Pubdate: Mon, 16 Apr 2012
Source: Observer, The (UK)
Copyright: 2012 Guardian News and Media Limited
Author: Ed Vulliamy


A Global Taskforce to Rethink the Approach to Narcotics Is Proposed 
at the Americas Summit

The government of Colombia pushed yesterday for the most far-reaching 
change to policy on drugs since US president Richard Nixon declared 
war on narcotics four decades ago.

Hosting the sixth Summit of the Americas, for which 33 leaders of the 
hemisphere's 35 nations   including President Barack Obama   have 
assembled in Cartagena, President Juan Manuel Santos proposed the 
establishment of a taskforce of experts, economists and academics to 
analyse the realities of global drug addiction, trafficking and 
profiteering, with a view to a complete overhaul of governmental strategy.

Santos's close aide and ambassador to London, Mauricio Rodriguez, 
said the outcome "could mean anything from blanket legalisation to a 
new and different war on drugs. We just do not know until we have the 
data, investigate every option with open minds, and have the full 
picture drawn up by experts who know the terrain, and are not 
motivated by interests, ideology or emotion. Whatever it is, it must 
be real change, based upon new paradigms.

"Why is Colombia leading this?" he asked. "Because we learned the 
hard way, and we have the moral authority. In the 1980s we failed to 
face the reality, and as a result our society was taken to the brink 
and almost destroyed by violence and the drug cartels. And we do not 
want other places, in Central America or Africa, to go through the 
pain we went through. They   and all of us   have to act fast, 
because the many-headed monster grows very fast and destroys very fast.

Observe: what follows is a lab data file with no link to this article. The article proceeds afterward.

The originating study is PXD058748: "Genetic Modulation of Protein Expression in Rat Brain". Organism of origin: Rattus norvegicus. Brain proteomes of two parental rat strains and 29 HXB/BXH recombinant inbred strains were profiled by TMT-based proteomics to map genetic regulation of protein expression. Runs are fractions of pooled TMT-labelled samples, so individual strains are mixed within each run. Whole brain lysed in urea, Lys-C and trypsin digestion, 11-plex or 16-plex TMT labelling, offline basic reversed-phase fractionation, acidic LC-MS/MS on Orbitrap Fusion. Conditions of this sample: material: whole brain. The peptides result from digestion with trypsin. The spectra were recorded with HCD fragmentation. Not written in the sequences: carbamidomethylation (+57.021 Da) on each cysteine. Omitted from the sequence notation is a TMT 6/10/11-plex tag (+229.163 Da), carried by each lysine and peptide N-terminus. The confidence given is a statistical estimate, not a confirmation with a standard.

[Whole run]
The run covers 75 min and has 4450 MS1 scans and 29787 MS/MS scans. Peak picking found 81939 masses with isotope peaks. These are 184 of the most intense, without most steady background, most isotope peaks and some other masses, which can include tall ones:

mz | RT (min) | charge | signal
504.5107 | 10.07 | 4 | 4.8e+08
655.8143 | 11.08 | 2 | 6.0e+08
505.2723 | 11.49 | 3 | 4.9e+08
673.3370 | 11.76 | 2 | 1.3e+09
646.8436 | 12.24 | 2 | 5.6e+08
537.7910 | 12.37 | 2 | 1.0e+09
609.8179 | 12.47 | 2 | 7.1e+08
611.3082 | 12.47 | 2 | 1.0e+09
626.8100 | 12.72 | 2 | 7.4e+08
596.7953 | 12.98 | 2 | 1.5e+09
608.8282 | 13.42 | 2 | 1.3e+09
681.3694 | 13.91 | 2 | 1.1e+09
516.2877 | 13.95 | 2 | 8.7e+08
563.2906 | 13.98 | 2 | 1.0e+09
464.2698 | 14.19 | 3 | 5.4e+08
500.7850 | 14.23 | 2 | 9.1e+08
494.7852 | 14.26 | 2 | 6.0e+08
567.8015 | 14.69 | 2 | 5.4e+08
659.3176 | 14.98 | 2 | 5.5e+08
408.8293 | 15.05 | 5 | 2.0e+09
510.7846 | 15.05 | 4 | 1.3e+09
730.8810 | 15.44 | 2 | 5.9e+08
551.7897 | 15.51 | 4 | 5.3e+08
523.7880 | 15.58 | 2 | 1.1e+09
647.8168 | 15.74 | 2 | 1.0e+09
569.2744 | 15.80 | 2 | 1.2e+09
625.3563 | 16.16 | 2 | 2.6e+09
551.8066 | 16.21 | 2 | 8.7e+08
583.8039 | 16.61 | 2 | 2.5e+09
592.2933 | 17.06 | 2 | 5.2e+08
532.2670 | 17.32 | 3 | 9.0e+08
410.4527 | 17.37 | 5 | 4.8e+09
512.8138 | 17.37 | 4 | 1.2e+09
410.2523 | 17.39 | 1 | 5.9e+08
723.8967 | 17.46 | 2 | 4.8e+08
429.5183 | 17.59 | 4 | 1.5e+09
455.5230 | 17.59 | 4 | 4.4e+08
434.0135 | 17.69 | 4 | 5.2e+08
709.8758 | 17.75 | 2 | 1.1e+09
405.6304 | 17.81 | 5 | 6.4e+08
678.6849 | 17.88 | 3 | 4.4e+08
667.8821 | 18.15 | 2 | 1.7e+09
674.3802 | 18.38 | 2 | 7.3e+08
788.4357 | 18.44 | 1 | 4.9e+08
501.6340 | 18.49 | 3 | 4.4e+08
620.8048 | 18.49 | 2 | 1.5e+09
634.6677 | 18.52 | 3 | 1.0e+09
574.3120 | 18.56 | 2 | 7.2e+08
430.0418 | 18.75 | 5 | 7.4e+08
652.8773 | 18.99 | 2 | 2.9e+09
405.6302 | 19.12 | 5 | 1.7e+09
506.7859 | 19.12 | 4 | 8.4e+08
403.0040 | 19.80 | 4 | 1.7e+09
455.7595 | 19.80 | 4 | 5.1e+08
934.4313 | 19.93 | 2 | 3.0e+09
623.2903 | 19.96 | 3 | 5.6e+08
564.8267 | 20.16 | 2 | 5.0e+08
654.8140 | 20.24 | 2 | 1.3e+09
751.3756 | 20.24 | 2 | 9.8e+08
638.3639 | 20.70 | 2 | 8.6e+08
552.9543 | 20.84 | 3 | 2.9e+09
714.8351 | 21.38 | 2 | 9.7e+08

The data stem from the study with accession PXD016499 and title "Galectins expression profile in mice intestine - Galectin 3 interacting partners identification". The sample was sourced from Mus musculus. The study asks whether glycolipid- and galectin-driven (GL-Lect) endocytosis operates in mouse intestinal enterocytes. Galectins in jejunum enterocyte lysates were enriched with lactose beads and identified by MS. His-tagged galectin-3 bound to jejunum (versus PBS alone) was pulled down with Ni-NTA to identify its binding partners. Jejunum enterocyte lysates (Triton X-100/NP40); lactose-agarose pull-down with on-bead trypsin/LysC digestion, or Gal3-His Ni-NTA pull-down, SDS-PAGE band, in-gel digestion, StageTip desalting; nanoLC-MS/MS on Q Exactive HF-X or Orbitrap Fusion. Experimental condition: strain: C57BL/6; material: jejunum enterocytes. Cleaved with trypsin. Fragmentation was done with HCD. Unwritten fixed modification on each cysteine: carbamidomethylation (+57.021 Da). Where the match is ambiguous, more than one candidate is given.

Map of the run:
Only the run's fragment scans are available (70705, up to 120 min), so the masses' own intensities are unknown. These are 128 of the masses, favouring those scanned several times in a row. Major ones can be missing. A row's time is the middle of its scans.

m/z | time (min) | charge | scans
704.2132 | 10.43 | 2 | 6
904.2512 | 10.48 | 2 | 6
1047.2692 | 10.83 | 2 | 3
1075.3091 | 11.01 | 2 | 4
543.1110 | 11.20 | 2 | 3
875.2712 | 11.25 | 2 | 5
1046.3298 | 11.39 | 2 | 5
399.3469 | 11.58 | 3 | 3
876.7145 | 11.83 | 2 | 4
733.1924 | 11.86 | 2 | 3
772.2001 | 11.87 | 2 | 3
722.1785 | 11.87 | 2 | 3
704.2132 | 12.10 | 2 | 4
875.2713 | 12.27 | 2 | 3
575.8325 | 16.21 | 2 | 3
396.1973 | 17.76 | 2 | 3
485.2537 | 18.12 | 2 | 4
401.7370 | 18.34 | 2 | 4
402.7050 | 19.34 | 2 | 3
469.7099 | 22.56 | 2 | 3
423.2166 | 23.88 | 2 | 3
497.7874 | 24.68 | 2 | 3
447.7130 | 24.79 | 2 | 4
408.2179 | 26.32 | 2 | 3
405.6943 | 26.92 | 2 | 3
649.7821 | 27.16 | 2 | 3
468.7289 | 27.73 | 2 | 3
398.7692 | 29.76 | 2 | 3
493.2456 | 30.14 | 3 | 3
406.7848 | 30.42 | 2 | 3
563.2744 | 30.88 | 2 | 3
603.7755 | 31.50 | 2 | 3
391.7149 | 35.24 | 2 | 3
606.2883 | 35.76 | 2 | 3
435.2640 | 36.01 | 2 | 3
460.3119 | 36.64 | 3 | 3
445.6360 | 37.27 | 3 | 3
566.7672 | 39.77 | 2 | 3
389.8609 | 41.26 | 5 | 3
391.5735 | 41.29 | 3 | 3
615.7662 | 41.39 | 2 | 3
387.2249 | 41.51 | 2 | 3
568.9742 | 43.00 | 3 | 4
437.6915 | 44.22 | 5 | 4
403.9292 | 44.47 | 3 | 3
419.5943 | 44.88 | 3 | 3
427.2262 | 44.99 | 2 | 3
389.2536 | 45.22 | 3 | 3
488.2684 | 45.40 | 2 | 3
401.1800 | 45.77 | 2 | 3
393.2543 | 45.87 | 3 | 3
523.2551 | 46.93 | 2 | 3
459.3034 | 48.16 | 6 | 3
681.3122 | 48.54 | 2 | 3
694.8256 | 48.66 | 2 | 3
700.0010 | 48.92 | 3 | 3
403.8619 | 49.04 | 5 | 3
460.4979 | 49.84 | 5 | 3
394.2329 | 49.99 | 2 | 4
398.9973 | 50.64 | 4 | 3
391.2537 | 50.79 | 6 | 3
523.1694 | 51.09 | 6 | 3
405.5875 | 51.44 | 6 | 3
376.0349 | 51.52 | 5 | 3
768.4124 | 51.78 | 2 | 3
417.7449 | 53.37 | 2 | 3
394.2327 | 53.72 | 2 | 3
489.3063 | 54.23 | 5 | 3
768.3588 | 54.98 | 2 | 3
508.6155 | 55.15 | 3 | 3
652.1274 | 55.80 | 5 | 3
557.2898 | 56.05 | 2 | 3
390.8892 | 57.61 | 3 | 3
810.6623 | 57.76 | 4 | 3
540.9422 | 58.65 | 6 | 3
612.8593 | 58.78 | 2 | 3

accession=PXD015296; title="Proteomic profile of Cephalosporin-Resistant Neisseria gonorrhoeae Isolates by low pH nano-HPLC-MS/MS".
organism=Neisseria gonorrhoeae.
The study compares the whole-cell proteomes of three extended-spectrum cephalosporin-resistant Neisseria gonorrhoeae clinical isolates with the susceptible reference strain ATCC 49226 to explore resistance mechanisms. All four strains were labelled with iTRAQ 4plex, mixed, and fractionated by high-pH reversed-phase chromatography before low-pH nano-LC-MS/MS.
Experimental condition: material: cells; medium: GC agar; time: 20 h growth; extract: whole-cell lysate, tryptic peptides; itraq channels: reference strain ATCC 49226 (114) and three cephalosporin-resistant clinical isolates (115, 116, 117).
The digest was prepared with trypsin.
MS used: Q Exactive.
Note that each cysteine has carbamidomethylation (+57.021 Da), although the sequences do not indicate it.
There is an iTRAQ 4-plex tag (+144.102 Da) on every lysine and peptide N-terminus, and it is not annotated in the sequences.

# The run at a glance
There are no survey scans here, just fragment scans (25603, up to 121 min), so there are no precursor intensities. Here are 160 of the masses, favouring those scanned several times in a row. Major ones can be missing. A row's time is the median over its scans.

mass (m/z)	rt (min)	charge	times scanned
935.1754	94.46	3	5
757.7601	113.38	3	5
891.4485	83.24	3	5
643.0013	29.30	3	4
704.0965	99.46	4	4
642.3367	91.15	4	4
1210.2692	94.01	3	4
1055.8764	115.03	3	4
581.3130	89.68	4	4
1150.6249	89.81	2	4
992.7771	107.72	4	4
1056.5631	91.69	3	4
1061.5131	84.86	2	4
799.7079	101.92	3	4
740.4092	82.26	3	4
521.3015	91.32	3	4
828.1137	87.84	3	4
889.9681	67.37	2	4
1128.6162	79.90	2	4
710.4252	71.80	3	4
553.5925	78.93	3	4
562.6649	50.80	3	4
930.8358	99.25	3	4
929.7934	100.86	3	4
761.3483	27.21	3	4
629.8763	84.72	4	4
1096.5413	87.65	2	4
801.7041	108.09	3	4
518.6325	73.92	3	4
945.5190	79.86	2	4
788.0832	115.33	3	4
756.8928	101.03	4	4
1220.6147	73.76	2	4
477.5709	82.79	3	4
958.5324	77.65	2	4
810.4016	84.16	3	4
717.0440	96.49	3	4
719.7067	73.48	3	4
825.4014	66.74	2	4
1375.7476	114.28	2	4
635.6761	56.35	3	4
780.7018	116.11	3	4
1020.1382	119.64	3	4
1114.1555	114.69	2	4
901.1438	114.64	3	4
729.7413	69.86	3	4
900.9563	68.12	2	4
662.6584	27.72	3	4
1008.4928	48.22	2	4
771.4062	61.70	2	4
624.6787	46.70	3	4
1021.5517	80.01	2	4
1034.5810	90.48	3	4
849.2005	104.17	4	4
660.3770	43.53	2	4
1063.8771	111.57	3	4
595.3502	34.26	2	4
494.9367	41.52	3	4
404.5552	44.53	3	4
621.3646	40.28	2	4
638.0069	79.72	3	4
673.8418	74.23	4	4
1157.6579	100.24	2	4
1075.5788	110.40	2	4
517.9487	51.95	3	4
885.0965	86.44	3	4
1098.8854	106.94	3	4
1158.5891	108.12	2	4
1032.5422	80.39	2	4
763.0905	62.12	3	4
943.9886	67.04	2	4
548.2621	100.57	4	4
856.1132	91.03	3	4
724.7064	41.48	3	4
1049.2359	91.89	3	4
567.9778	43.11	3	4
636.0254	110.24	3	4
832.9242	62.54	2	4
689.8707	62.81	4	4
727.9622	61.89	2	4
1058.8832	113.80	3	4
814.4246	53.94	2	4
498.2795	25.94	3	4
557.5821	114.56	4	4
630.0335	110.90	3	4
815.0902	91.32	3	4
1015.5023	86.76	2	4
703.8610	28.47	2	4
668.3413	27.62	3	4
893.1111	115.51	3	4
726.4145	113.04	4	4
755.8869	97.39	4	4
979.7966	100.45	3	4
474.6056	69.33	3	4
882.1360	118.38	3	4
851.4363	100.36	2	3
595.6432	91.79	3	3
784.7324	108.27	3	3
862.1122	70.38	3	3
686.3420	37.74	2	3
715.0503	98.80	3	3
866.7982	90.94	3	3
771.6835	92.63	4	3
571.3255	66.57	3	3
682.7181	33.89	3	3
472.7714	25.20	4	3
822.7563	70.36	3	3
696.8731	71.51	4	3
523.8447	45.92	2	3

"For so many years," he said, "it has been easy for politicians to 
blame drug-producing nations like Colombia for poisoning their lovely 
kids. And the result has been a stigma on Colombia. But that 
game   that farce   is now over. We are not pointing any fingers, and 
Colombia will not act unilaterally. But we are saying that there is a 
shared responsibility between consuming and producing nations who 
must all now co-operate on a global scale to stop the scourge of 
drugs in our societies."

Rodriguez cited a recent debate broadcast to a vast audience on 
Google and Youtube by the London-based organisation Intelligence 
Squared as having "demonstrated why we have got nowhere: emotion, 
insults, celebrities. Each side accusing each other of 
totalitarianism, of wanting drugs everywhere   but no real information".

He said the taskforce urged by the Colombians "needs to be made up of 
real experts: people who know the realities of drugs, the sociology 
and anthropology of drugs, the economics of drugs and the trafficking 
and laundering routes   and people who know what drugs do on the ground".

Beyond the obvious issues of the catastrophic consequences of drugs 
on health and law enforcement, the body would "look at the social 
issues, the reasons why people take drugs: poverty, social breakdown, 
abuse and dysfunction".

Talking about the Colombian city of Medellin, once the drug murder 
capital of the world and now regenerated, Rodriguez said: "We need to 
look at the kinds of social urbanism that we applied to Medellin, 
which can isolate the criminals and give people other things to do 
with their lives, rather than resort to drugs."

Last week Colombia announced the explosive results of research by two 
experts   Alejandro Gaviria and Daniel Mejia   which shows that only 
5% of profits from Colombia's drug trade remain in the country. In 
other words, hundreds of billions of dollars of drug money finds its 
way, said Rodriguez, into "the distribution networks in the consuming 
countries, and the international banking system".

The "real value of the drugs", said the ambassador, "is not added in 
the countries of production, but once the product is moved   mainly 
to the US and Europe. And it is therefore clear that more must be 
done to fight international money-laundering of drug profits by the 
banking community."

Rodriguez said: "We want to see this go to UN level, and everyone 
knows that needs support from the US."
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MAP posted-by: Jay Bergstrom